Would an Ethics Course Help
by Prof. Michael DeWilde
Seidman College of Business at GVSU
October 27, 2010
Hard to say what changes people. For the worse, power has always been the leading candidate, with money close behind. For the better, children, surviving something life-threatening, or a religious experience usually make the list. Other possibilities – and put them in the category you like – include travel, being fired, losing a parent, finding love, psychoanalysis, and the Red Sox winning the World Series. It’s rare that anyone will say, “I know, it was that Ethics course I took.” Sure, people will say education, and if your education hasn’t left any visible mark on you it’s either because you weren’t paying attention (“that was quite a party, 2002-2006”), took the wrong courses, or went to the wrong place. But one single ethics course in the midst of everything else, detached from life, crammed with funny words (“utilitarianism”) and weird ideas (“always act such that the maxim behind your act could be willed as universal law”), well, who’s to say how much impact it had. I mean, it’s not like you didn’t have morals walking into the class.
Or did you? If you were headed for a degree in business, people weren’t so sure. And the last ten years (Enron to Wall St. and everyone in between – too long a list for this space, but you know them anyway) has made everyone even less sure. So unsure that ethics courses are being proposed, put forward and promulgating like mushrooms in a cool, very dark place. Harvard Business School students (an impressive number of Harvard MBAs have been implicated in recent debacles) have even written their own ethics code, promising to be good stewards first, profiteers second. I’m trying not to be cynical, as I’d love to see Harvard take the high ground, lead us not into temptation but deliver us from 30% drops in our 401ks based on financial “services” even they didn’t understand, but I have doubts. What will these ethics courses do that will, this time and finally, put a stop to all the shenanigans and, you know, greed and stuff? Will they take off the philosophical kid gloves, instead offer a white-collar version of “Scared Straight”? Bring in some of the (proliferating) consulting firms that counsel white-collar types on how to survive prison life? Dispense with the thinking-for-yourself models and simply tell people raised in an age of relativism what’s right, what’s wrong, and yes, there will be a quiz? Replace ethics professors, a notoriously debauched bunch, with saints? Make the budding business superstars feel, at least, a little guilty?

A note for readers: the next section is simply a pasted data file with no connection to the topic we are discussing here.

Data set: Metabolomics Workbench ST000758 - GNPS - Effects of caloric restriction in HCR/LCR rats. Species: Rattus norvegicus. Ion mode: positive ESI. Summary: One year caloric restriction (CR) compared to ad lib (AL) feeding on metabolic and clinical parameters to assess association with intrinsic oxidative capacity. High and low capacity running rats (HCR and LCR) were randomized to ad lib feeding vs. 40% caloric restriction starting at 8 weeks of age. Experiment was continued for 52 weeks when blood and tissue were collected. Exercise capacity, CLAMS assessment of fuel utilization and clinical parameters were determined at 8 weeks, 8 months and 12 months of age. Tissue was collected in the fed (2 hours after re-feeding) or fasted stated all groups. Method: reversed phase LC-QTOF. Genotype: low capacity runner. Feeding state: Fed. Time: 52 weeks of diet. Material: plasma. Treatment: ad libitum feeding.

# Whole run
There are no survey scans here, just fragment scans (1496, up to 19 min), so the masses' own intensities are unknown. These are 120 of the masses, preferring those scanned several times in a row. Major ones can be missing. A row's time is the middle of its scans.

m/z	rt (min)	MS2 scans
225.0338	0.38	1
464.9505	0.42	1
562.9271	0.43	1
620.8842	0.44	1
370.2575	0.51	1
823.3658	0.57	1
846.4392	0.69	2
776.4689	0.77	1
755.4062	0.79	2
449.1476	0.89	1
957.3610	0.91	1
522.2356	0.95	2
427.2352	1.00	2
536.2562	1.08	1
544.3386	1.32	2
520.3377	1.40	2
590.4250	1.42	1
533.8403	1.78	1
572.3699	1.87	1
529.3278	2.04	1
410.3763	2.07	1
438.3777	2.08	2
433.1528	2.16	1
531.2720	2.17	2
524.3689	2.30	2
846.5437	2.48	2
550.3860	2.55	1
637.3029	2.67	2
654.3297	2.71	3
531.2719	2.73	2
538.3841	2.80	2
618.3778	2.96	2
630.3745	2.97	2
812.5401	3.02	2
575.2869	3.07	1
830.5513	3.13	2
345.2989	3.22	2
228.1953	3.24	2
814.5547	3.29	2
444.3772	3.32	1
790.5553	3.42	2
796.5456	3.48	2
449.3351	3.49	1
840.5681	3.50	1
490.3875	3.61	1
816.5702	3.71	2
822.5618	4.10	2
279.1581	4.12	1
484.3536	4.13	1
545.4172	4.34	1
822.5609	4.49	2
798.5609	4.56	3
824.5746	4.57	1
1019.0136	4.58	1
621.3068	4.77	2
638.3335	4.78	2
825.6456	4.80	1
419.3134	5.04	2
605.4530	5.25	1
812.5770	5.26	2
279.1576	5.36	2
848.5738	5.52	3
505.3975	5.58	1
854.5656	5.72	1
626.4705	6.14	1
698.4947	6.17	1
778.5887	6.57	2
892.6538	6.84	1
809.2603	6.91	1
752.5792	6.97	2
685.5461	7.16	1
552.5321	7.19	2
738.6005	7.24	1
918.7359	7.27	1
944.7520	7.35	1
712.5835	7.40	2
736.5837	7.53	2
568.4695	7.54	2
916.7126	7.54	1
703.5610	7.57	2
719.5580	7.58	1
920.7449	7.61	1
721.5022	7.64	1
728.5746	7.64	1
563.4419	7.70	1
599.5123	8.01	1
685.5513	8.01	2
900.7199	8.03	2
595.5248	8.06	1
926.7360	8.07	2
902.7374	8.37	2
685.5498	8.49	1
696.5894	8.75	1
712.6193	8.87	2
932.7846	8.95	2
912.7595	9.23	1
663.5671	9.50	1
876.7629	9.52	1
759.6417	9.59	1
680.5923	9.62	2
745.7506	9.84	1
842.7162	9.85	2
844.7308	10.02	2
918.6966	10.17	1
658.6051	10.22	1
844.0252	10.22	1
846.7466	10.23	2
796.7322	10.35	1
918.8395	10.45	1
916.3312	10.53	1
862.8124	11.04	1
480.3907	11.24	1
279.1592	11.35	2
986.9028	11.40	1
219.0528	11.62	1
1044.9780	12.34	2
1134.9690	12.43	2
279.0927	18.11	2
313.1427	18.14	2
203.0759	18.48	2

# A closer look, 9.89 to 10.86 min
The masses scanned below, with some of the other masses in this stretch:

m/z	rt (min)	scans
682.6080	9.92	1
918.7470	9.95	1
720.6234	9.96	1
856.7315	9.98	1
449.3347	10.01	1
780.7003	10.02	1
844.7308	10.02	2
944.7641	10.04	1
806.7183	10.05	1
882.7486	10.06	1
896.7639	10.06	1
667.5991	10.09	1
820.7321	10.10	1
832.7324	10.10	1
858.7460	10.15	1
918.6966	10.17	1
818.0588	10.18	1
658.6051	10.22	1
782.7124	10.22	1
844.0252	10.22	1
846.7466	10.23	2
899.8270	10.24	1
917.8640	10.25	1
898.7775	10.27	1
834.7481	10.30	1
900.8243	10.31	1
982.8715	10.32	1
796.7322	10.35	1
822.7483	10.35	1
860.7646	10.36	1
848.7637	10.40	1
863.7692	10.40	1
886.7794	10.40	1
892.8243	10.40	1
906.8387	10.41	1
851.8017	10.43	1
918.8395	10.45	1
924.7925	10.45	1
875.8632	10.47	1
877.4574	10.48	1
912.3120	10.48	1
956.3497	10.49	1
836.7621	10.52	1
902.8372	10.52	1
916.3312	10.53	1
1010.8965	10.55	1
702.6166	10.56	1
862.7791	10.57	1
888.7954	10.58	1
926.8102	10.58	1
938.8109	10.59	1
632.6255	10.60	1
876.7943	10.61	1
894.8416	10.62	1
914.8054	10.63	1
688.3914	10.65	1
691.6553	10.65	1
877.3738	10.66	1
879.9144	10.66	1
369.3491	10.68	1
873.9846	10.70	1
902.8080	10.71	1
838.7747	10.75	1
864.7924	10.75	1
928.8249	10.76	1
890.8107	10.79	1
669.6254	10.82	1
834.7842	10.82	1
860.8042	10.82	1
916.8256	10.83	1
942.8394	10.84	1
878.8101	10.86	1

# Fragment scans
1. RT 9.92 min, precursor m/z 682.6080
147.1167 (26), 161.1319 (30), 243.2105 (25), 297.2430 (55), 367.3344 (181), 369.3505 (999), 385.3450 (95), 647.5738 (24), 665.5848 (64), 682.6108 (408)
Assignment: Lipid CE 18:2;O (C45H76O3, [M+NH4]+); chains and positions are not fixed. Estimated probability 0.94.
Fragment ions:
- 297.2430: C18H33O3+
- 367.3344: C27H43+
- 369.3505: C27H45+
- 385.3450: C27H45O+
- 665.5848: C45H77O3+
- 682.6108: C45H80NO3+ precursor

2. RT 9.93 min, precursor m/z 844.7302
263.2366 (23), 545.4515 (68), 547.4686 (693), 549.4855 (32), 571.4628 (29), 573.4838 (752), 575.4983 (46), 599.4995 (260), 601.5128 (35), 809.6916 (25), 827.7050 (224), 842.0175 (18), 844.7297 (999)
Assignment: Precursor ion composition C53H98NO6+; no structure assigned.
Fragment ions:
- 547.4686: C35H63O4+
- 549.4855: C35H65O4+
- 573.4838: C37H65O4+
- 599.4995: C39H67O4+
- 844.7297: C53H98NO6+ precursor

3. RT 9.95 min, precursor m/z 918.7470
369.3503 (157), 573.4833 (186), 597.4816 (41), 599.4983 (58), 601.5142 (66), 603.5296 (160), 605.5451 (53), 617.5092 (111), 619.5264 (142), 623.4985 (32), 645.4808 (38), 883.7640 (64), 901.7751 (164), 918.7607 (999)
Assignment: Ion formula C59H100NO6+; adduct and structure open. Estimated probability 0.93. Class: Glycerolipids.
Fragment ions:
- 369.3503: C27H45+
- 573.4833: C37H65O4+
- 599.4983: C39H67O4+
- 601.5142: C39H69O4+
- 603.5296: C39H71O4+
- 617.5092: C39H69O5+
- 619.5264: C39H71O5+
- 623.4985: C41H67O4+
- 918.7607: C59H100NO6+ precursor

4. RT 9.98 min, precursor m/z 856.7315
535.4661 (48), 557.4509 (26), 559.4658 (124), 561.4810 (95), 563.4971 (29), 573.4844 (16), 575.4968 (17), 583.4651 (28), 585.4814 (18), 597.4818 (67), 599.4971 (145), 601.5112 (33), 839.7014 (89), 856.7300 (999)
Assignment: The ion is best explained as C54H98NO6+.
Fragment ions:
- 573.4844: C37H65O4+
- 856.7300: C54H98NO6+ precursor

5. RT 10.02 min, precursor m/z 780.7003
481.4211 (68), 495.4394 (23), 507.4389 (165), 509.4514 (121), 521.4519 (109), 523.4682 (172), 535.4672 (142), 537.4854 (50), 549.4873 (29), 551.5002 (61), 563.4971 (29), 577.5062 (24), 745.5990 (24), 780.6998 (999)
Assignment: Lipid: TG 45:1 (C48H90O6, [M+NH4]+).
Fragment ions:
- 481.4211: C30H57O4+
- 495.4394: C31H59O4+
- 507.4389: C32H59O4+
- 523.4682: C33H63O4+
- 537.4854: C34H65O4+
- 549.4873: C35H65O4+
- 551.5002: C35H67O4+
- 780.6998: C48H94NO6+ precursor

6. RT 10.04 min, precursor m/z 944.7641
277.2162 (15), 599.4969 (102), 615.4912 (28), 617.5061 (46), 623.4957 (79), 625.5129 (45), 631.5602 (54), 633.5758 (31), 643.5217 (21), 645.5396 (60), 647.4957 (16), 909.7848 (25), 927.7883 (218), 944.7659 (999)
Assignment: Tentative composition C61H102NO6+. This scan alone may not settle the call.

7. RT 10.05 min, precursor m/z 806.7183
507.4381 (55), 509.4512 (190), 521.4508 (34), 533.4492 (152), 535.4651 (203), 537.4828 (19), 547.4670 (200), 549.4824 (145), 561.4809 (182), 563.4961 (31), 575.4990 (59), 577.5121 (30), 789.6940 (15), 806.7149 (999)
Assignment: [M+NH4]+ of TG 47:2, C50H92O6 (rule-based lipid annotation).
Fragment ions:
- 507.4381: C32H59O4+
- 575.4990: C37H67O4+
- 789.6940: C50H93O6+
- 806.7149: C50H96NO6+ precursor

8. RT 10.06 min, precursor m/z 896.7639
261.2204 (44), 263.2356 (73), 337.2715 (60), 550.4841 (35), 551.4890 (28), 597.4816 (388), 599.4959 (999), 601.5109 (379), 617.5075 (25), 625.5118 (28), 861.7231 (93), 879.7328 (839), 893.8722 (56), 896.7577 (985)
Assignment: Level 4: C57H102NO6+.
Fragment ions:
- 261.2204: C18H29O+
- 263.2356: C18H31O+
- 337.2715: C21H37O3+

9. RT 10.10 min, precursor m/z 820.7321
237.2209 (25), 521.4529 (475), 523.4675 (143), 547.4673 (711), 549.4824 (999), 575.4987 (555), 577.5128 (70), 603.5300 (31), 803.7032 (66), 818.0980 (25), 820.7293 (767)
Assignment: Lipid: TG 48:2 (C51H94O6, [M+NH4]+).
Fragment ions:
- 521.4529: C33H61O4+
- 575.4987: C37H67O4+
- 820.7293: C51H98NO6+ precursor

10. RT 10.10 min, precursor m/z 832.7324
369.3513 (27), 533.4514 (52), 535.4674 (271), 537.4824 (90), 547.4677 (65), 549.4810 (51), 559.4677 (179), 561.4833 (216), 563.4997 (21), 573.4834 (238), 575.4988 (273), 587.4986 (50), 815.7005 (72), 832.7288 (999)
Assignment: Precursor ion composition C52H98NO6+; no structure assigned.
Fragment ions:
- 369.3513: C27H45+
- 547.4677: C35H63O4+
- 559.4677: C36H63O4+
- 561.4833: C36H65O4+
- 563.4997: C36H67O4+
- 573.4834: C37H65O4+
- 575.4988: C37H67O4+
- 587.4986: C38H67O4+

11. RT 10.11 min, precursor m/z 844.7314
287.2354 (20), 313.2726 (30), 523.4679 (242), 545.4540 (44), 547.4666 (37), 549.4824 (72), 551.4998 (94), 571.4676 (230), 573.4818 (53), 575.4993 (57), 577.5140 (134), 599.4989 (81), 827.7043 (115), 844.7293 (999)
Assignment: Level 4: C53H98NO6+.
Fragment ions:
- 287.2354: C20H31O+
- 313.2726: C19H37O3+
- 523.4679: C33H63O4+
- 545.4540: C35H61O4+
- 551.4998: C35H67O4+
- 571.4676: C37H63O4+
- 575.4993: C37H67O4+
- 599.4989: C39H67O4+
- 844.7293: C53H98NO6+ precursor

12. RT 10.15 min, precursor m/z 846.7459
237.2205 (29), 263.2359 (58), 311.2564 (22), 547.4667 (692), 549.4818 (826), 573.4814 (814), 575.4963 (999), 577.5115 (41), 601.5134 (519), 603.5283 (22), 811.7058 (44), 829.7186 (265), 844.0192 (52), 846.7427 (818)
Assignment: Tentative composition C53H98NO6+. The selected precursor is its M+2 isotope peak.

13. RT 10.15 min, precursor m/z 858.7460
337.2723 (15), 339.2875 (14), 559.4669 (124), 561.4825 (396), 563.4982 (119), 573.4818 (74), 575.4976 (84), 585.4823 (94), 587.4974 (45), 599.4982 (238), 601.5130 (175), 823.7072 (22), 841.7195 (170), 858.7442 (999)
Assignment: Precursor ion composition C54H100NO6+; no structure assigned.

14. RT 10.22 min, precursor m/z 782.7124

This question is not academic to me. Or rather, it is wholly academic to me since I am, uh, an academic who teaches ethics. Business ethics. And the Association for the Advancement of Collegiate Business Schools (AACSB), the accrediting body for business schools nationally and internationally, wants to see a little movement on this ethics business. I get the impression they’re not alone, that the public wouldn’t mind reestablishing some trust as well. Hard to say what will be effective. But in Part Two we’ll offer some suggestions for universities and businesses alike who are wrestling with the question of how and where ethics education fits.
- Michael DeWilde